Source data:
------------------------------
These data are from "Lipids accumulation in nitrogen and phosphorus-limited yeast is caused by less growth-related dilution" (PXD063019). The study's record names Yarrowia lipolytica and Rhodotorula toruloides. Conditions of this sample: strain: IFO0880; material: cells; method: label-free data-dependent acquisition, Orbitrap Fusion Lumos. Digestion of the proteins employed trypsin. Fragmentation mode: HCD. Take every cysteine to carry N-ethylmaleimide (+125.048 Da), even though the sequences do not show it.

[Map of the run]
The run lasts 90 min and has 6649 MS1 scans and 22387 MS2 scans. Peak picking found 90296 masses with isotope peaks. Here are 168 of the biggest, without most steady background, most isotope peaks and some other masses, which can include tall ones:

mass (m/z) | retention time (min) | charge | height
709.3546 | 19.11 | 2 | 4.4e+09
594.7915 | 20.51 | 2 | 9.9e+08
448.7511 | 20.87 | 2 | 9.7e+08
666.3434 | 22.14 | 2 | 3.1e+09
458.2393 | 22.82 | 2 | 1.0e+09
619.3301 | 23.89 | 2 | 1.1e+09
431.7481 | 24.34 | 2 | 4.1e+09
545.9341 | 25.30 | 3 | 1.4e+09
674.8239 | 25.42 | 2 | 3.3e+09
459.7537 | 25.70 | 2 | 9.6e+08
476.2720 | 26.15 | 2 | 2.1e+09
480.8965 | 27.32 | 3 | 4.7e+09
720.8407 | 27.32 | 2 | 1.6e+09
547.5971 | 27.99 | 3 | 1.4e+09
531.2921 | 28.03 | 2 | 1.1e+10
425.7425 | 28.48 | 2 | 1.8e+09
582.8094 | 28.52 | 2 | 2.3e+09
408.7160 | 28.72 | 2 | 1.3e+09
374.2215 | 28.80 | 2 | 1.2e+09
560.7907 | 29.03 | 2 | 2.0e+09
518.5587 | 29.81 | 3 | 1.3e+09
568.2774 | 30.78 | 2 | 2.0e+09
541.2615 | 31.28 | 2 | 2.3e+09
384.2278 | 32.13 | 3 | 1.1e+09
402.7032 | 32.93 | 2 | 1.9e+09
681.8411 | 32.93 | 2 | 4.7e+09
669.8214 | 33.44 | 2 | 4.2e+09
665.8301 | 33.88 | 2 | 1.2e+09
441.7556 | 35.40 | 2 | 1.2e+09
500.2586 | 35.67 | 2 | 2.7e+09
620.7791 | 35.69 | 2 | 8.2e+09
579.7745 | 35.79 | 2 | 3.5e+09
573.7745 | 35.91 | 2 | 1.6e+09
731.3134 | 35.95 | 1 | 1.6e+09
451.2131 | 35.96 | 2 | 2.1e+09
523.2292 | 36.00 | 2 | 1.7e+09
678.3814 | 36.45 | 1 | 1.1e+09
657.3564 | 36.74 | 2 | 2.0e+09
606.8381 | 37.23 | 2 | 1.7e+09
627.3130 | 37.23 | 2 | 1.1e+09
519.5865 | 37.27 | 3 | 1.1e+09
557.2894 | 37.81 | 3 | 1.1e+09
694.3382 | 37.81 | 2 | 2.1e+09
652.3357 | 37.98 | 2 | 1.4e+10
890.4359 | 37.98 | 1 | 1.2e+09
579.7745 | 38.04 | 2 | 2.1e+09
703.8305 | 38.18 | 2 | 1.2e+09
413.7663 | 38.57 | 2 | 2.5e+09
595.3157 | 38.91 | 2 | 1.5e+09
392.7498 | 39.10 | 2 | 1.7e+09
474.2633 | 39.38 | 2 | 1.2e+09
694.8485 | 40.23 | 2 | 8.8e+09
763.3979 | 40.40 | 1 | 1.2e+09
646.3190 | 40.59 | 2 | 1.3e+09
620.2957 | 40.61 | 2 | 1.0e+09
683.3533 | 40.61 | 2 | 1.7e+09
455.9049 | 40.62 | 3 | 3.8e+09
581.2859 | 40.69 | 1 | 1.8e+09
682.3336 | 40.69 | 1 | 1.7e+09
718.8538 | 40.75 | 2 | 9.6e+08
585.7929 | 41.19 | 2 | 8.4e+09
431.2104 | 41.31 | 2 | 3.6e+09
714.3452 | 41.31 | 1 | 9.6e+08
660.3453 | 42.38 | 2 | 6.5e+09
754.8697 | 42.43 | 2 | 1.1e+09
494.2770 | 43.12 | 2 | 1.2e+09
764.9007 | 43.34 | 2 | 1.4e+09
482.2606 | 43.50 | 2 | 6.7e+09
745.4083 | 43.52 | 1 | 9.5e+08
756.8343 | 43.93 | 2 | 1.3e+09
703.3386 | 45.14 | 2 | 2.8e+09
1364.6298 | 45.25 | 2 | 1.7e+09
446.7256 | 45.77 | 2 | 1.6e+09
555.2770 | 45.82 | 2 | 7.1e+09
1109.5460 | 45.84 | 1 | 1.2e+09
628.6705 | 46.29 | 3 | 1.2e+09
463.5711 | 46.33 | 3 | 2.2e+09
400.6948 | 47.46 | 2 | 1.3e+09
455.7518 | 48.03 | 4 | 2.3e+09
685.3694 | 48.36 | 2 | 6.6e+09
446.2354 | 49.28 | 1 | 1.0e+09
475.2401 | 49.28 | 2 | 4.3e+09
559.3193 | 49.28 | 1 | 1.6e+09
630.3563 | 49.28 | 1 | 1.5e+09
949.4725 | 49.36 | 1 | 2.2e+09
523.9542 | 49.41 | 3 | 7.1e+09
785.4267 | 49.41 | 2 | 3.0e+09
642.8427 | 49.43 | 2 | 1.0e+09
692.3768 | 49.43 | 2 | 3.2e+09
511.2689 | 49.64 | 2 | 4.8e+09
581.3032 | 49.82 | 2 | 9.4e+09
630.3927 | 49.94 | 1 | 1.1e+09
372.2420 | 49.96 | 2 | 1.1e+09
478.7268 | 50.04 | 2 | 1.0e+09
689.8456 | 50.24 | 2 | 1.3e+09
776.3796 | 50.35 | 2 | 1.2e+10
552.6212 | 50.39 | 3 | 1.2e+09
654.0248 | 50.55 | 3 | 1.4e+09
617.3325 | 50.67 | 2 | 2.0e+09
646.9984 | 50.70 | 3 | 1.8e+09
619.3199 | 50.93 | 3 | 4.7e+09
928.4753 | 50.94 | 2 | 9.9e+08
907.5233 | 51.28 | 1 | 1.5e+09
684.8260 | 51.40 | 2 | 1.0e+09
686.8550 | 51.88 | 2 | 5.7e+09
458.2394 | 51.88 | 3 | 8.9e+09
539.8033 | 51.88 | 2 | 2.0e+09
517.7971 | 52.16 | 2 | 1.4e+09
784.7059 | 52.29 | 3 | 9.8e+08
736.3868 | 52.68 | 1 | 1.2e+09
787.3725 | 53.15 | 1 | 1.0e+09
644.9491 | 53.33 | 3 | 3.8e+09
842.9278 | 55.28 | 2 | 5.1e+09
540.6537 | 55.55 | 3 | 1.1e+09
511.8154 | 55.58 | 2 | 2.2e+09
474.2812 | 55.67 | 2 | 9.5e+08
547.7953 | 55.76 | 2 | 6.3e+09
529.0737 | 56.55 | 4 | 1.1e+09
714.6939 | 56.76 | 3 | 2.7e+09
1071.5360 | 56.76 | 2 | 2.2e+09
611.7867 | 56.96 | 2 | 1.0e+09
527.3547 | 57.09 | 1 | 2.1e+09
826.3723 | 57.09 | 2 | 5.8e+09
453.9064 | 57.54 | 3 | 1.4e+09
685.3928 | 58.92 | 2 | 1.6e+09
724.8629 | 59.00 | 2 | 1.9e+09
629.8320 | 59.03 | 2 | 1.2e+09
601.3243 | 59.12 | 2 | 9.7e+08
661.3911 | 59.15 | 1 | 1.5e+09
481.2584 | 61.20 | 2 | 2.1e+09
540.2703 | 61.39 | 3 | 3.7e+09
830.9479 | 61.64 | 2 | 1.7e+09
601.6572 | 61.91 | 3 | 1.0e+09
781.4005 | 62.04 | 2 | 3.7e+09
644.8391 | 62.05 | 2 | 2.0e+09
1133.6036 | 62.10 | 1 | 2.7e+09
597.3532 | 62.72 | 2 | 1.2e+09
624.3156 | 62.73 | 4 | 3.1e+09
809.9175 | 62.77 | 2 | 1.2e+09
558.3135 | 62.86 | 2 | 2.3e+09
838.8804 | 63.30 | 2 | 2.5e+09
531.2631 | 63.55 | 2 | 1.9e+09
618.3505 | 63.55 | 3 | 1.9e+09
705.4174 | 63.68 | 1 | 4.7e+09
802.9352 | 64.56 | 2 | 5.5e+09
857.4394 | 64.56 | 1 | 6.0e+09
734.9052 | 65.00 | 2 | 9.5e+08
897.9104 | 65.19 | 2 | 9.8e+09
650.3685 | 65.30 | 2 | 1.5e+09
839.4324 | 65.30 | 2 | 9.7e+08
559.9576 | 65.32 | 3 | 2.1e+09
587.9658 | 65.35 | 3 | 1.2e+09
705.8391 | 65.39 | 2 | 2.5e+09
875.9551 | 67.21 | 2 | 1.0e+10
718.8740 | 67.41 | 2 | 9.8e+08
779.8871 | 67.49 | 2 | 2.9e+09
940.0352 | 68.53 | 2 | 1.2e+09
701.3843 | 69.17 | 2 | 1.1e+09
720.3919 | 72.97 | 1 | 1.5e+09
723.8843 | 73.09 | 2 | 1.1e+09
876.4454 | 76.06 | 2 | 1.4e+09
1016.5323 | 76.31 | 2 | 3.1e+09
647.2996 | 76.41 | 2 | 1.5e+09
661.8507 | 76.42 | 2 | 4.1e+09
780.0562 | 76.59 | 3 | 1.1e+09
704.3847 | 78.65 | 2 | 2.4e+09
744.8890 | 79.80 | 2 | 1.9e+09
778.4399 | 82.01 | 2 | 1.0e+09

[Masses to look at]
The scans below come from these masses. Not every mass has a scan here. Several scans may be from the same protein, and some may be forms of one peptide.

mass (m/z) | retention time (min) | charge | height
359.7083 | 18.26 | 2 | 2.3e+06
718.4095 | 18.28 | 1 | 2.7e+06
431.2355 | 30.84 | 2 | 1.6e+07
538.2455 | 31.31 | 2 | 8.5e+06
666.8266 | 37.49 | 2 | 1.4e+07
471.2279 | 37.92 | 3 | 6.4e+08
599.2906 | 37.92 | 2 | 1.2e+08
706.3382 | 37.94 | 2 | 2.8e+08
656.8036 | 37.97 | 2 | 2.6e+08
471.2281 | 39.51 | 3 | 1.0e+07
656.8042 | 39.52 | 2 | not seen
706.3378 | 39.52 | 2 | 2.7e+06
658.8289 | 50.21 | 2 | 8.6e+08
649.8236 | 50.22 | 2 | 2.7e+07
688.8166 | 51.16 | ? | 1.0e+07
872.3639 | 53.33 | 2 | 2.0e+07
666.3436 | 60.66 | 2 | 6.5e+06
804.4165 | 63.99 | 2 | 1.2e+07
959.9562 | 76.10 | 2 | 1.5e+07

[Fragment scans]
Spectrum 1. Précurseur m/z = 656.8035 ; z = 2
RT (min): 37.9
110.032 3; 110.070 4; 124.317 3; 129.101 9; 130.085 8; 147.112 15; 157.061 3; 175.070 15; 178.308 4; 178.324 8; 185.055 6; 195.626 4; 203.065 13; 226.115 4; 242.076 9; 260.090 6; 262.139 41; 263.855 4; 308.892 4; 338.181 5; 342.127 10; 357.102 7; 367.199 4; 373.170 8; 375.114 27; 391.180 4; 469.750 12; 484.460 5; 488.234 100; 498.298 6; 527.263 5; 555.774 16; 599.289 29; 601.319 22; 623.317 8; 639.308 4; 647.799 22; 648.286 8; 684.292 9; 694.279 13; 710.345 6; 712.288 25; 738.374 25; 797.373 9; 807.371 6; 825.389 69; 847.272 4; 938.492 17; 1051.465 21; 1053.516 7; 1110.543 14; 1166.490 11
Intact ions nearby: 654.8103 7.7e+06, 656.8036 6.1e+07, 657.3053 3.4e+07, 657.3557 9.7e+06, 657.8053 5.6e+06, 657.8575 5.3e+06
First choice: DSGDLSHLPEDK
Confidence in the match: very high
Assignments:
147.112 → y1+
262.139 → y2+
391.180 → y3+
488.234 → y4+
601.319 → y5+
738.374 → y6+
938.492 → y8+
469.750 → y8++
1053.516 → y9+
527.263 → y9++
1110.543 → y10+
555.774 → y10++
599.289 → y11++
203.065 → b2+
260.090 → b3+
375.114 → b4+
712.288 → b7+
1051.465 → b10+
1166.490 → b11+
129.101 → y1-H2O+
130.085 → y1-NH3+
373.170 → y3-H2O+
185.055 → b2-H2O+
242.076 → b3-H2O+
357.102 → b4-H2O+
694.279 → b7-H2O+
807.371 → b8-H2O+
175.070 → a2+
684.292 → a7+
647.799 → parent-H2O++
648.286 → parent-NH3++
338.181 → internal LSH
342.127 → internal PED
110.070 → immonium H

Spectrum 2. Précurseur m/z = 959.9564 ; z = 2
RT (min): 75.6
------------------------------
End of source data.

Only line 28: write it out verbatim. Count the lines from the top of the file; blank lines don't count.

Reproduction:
384.2278 | 32.13 | 3 | 1.1e+09